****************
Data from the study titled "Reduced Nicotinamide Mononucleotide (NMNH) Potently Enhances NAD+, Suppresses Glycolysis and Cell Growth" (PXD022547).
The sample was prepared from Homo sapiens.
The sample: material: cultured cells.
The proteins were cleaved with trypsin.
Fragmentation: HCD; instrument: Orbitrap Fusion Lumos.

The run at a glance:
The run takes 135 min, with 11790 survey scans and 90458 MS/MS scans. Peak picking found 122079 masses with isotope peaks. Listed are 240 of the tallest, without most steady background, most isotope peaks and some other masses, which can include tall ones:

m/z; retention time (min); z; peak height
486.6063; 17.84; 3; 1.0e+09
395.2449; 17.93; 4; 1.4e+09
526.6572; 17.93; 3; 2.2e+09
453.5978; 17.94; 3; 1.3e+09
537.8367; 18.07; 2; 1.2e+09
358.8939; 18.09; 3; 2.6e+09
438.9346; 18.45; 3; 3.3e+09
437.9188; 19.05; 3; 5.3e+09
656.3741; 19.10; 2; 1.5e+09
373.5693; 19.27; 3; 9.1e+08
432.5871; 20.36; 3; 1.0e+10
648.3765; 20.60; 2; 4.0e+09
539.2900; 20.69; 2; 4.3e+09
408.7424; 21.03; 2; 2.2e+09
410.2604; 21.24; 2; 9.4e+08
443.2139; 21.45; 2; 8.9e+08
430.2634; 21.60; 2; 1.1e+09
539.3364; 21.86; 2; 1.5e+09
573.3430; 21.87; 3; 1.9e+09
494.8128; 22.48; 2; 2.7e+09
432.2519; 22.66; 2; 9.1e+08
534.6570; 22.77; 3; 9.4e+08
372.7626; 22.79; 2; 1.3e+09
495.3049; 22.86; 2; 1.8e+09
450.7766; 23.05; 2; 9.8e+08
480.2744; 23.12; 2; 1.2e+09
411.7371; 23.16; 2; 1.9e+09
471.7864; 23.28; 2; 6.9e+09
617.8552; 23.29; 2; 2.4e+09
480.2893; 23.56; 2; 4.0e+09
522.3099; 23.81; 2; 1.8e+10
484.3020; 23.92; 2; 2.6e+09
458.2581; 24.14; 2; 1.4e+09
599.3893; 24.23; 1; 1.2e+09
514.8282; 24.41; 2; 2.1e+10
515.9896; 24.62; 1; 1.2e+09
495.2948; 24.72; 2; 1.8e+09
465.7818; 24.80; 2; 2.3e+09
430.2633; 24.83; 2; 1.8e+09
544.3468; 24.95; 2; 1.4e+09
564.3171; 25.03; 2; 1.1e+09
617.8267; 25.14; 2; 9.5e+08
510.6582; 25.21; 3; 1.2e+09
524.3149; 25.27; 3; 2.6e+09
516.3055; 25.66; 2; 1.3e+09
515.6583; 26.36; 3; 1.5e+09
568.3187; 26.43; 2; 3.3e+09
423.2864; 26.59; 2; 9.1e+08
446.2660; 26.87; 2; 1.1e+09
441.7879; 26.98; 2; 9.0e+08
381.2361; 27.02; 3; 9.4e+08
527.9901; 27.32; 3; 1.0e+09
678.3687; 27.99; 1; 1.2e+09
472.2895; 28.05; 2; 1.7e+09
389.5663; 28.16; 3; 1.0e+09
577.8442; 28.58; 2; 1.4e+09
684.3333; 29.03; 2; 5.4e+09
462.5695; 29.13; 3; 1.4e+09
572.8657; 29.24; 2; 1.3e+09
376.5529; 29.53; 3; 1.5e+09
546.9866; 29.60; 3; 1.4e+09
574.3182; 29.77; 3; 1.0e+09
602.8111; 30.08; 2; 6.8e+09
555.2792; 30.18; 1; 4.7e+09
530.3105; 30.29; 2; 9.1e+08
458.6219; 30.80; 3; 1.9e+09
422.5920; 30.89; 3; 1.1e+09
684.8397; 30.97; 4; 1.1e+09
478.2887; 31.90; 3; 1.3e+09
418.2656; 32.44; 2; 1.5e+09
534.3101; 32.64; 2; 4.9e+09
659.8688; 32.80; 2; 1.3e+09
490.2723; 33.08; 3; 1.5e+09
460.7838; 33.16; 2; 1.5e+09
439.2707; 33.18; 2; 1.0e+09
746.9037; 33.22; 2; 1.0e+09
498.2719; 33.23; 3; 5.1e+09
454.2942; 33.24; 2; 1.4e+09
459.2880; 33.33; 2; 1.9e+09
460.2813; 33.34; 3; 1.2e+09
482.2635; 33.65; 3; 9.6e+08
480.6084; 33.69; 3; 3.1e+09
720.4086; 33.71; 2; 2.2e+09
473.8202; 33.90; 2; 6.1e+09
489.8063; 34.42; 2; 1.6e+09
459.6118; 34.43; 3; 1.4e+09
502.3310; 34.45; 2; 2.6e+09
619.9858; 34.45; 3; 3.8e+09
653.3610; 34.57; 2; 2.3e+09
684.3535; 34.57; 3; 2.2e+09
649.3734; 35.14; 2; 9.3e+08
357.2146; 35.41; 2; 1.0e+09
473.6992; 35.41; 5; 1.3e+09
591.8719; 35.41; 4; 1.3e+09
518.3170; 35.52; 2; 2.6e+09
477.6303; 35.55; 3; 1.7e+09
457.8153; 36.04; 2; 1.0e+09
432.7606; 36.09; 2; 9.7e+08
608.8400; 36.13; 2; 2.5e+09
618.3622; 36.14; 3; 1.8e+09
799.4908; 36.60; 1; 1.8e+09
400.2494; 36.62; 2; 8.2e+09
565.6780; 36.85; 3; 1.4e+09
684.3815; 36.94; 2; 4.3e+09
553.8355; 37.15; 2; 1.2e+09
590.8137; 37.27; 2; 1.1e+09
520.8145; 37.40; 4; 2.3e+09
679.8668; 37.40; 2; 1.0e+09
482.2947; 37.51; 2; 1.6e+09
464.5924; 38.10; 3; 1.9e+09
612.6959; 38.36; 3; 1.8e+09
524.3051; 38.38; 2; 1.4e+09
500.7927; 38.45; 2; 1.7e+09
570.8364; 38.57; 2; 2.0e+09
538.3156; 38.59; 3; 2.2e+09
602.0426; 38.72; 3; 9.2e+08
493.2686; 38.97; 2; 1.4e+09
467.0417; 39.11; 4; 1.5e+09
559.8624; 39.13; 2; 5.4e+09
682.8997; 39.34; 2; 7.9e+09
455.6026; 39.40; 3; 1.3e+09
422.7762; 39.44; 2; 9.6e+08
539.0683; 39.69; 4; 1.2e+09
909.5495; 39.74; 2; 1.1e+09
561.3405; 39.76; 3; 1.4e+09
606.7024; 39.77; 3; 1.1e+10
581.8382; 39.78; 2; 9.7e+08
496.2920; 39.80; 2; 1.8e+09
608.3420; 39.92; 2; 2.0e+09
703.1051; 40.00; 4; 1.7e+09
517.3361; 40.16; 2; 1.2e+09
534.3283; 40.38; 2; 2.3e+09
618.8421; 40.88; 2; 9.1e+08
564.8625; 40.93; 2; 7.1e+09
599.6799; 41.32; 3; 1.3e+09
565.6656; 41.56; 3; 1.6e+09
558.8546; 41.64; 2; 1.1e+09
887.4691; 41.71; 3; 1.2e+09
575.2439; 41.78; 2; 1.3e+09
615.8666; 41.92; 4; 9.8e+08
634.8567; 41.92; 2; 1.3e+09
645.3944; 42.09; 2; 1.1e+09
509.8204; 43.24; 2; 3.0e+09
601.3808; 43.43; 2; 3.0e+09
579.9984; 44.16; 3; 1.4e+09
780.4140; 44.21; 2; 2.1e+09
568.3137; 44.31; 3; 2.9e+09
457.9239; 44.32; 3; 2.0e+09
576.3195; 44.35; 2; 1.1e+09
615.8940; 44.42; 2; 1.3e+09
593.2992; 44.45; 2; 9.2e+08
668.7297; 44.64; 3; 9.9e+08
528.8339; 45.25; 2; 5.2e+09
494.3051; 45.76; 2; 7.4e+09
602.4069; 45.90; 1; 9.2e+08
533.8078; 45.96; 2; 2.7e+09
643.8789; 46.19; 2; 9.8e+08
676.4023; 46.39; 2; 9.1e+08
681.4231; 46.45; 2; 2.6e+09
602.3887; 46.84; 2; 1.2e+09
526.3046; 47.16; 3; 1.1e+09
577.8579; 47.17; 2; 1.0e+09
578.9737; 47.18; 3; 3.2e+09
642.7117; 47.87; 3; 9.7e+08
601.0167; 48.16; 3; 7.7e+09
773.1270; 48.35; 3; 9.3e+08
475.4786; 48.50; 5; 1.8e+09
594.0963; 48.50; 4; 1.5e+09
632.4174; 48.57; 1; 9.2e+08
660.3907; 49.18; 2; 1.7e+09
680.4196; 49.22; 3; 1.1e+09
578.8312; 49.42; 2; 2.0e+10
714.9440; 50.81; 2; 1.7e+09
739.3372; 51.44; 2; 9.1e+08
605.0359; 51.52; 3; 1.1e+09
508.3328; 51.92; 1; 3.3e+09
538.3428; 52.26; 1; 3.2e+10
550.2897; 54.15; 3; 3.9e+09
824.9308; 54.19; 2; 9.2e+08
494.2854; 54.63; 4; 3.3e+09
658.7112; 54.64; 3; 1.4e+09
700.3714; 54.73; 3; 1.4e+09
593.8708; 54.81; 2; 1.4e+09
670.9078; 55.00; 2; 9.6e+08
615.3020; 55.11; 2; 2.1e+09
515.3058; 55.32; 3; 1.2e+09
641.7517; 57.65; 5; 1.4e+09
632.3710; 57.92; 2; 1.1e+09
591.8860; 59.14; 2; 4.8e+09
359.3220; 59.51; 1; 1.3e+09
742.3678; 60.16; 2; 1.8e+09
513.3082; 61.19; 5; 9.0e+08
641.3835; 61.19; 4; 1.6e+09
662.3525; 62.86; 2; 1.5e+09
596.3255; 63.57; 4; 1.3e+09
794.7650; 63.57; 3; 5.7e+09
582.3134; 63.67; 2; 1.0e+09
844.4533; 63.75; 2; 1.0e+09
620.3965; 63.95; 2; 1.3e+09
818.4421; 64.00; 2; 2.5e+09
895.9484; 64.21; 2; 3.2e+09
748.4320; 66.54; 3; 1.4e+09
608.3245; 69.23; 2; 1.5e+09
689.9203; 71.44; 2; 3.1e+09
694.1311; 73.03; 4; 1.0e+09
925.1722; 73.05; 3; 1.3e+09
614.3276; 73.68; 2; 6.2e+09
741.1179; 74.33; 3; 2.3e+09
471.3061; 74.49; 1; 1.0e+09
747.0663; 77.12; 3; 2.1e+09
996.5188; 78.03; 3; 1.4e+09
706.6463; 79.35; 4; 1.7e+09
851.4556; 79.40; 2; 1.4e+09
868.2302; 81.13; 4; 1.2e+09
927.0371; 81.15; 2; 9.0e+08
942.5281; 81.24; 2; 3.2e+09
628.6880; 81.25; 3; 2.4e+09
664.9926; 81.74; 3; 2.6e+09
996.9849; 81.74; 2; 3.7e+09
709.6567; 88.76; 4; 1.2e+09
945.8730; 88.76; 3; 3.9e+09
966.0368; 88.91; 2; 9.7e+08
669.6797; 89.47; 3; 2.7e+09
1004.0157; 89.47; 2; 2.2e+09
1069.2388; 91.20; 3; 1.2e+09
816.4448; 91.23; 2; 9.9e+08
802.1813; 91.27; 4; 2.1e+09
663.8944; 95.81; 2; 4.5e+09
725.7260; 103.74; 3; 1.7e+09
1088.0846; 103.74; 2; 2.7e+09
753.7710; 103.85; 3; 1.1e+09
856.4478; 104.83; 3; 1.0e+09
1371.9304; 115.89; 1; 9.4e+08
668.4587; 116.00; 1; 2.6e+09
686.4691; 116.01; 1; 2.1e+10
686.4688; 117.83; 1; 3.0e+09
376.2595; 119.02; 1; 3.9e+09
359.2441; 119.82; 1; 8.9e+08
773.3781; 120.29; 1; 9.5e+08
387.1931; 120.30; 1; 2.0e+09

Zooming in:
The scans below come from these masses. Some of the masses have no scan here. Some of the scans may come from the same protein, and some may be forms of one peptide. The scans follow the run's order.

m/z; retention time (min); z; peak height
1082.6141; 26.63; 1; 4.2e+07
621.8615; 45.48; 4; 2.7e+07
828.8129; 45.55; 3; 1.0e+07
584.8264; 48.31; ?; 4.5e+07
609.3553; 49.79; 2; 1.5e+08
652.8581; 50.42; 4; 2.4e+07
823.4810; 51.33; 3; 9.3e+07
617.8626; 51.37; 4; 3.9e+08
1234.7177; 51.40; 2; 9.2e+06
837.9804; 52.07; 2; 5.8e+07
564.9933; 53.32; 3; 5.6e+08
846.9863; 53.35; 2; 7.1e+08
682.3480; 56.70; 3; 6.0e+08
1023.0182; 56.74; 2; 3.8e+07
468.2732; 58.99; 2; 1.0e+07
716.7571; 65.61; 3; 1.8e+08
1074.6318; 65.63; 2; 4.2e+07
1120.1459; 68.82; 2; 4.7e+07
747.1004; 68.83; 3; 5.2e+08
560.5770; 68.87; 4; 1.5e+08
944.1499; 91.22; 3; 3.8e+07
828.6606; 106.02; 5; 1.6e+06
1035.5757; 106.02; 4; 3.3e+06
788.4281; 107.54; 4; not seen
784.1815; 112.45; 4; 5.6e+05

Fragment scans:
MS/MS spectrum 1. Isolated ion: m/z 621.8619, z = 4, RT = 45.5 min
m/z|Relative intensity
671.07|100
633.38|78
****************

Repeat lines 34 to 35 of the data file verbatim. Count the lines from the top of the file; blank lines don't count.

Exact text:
480.2744; 23.12; 2; 1.2e+09
411.7371; 23.16; 2; 1.9e+09